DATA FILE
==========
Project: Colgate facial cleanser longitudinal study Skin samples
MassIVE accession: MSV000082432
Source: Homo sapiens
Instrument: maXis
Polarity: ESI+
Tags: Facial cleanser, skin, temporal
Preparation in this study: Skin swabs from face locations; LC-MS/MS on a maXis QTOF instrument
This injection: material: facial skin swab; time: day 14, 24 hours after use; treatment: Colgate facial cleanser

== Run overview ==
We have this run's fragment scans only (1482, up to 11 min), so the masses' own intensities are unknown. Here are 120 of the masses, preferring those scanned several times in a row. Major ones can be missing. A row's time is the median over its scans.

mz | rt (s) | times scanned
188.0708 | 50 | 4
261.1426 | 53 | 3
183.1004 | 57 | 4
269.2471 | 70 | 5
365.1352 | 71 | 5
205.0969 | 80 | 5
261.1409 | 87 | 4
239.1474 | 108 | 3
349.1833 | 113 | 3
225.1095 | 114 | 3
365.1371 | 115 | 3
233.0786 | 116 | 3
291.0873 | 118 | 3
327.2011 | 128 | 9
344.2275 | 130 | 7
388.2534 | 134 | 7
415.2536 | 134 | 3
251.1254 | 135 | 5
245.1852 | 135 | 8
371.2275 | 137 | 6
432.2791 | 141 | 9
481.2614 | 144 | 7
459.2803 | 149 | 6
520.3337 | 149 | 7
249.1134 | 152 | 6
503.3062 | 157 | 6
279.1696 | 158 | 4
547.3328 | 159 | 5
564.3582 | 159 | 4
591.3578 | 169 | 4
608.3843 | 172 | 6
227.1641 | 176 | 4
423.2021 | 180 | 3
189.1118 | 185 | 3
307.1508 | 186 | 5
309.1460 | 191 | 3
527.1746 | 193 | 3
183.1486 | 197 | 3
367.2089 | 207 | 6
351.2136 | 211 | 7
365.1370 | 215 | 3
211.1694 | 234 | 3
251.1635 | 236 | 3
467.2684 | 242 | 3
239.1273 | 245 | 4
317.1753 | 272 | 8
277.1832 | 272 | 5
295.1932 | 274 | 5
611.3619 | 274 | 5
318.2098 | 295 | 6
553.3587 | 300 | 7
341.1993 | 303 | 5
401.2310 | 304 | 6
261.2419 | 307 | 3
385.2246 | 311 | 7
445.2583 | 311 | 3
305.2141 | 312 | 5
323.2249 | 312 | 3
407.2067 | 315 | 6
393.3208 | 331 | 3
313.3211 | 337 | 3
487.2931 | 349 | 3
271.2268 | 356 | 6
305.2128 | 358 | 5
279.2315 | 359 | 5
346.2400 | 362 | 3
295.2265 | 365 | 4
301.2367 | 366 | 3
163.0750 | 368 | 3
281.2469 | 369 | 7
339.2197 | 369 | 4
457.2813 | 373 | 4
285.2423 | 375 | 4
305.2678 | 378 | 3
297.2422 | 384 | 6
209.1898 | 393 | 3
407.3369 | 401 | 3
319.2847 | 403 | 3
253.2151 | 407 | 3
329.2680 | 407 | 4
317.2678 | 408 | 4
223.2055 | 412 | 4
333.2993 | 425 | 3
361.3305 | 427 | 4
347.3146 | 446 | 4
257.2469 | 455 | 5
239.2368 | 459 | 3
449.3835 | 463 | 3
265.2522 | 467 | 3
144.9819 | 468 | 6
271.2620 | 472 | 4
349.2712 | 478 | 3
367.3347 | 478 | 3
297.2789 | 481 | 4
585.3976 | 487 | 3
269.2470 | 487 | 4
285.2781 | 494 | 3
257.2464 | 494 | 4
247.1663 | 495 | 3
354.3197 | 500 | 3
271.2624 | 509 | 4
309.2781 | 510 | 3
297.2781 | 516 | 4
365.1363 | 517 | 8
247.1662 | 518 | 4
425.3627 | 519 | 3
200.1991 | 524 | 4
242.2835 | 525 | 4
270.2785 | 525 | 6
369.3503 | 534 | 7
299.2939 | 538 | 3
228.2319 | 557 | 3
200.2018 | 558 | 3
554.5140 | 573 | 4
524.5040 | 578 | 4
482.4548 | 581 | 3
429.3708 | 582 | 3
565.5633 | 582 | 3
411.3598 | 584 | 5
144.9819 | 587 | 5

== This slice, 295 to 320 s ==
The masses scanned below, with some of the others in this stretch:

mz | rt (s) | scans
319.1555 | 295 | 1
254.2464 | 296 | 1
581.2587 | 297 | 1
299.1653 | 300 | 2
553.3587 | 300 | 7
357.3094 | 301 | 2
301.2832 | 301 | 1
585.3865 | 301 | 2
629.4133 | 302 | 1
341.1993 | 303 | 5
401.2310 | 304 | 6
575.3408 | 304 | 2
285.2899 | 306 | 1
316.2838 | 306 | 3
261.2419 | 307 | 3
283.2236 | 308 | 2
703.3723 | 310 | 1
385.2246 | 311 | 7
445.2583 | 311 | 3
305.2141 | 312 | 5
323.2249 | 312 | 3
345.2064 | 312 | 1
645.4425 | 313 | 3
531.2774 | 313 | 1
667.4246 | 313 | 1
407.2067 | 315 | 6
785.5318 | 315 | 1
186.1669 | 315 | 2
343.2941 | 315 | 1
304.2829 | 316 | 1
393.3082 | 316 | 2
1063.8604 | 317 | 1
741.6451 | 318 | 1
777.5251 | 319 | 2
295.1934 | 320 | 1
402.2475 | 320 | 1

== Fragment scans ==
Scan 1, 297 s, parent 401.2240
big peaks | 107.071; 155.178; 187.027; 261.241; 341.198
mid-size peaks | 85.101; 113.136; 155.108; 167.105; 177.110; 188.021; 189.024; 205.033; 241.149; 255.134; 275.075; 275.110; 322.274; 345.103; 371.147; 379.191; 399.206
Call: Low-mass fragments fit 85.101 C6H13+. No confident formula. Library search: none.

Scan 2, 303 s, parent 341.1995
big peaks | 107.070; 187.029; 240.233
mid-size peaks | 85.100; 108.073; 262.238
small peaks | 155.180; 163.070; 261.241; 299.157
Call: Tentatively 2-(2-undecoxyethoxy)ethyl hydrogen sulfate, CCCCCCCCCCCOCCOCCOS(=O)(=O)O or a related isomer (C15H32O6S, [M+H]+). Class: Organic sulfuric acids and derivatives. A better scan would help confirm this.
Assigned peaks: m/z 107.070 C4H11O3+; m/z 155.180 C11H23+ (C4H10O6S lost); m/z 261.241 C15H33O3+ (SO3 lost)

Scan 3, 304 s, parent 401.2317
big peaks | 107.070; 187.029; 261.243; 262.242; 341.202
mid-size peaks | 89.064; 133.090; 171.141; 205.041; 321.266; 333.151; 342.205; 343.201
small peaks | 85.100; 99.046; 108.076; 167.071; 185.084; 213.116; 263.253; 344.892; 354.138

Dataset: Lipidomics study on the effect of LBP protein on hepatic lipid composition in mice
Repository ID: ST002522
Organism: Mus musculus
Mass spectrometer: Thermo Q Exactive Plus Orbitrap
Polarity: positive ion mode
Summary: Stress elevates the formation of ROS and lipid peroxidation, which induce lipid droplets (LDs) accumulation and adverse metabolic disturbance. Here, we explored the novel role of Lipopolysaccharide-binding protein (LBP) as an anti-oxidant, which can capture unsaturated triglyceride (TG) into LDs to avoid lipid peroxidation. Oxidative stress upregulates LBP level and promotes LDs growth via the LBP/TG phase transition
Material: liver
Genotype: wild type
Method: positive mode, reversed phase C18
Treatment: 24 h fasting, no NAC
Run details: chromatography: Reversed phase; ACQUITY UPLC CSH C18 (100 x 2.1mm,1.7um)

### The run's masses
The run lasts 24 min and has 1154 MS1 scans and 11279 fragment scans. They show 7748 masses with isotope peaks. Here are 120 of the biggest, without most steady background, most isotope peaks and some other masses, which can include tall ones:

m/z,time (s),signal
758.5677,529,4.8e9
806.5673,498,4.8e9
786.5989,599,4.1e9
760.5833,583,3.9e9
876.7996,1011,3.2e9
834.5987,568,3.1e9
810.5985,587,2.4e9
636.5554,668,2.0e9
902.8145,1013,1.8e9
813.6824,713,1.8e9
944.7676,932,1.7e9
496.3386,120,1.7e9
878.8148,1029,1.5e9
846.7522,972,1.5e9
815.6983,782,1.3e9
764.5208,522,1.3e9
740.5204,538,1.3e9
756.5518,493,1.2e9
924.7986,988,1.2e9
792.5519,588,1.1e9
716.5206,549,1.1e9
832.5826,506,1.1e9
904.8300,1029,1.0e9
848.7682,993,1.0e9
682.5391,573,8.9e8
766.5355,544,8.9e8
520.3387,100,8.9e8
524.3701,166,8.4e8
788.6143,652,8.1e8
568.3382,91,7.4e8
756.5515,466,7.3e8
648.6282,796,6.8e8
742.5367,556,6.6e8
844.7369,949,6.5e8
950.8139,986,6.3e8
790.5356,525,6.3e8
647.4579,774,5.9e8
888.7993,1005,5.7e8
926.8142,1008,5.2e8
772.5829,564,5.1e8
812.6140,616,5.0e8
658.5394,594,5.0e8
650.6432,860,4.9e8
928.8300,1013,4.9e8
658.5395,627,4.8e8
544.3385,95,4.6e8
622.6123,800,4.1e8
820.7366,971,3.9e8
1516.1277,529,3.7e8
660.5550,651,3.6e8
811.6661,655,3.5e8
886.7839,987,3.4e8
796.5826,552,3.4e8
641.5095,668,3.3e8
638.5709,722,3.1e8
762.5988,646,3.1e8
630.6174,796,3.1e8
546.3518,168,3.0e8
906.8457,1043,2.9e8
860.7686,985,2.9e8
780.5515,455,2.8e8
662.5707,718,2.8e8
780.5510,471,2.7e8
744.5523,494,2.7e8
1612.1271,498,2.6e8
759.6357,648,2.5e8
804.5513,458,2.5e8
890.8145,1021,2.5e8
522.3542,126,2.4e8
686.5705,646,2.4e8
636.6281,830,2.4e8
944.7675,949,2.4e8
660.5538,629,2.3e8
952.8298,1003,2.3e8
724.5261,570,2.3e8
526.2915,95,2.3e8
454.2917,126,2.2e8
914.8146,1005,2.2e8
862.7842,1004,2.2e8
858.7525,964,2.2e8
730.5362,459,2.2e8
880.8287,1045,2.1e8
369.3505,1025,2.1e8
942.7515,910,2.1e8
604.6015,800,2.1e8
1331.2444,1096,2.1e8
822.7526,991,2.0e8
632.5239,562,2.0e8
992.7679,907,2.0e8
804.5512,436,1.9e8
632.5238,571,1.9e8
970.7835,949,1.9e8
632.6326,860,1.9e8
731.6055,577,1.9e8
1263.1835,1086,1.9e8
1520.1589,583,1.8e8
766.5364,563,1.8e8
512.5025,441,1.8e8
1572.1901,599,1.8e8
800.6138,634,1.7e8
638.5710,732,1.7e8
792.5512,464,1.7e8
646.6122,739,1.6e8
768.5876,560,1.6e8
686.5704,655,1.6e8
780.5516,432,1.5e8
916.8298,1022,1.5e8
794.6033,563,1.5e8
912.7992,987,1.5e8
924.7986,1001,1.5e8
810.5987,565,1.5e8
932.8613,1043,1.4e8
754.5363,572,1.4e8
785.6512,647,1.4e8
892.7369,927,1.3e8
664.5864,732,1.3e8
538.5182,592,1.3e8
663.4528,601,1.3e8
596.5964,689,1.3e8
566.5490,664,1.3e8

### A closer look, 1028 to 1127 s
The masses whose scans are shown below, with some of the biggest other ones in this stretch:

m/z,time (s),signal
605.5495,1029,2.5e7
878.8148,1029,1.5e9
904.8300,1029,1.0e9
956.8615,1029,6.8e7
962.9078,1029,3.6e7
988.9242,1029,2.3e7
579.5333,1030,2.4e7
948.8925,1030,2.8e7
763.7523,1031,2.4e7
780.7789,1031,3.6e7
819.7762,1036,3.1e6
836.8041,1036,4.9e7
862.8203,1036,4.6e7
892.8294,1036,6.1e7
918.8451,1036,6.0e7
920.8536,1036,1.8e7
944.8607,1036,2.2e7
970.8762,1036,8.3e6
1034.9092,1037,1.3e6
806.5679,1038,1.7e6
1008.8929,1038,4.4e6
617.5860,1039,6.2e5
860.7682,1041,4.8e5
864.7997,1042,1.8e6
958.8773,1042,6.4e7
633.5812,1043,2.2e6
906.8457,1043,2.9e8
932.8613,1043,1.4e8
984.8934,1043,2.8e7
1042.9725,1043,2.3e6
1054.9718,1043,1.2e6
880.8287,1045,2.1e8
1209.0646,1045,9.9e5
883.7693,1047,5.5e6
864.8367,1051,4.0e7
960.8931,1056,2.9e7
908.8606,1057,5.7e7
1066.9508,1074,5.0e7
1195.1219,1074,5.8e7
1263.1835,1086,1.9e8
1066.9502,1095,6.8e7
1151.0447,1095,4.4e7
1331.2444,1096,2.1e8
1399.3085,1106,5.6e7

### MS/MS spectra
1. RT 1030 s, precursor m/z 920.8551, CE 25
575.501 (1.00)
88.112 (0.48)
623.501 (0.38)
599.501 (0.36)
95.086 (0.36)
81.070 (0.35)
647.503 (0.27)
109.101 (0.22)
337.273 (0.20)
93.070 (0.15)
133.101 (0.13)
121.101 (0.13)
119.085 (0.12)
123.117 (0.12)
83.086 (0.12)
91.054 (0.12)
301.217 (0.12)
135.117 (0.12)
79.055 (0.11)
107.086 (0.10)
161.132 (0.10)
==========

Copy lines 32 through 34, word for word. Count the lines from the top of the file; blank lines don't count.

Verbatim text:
432.2791 | 141 | 9
481.2614 | 144 | 7
459.2803 | 149 | 6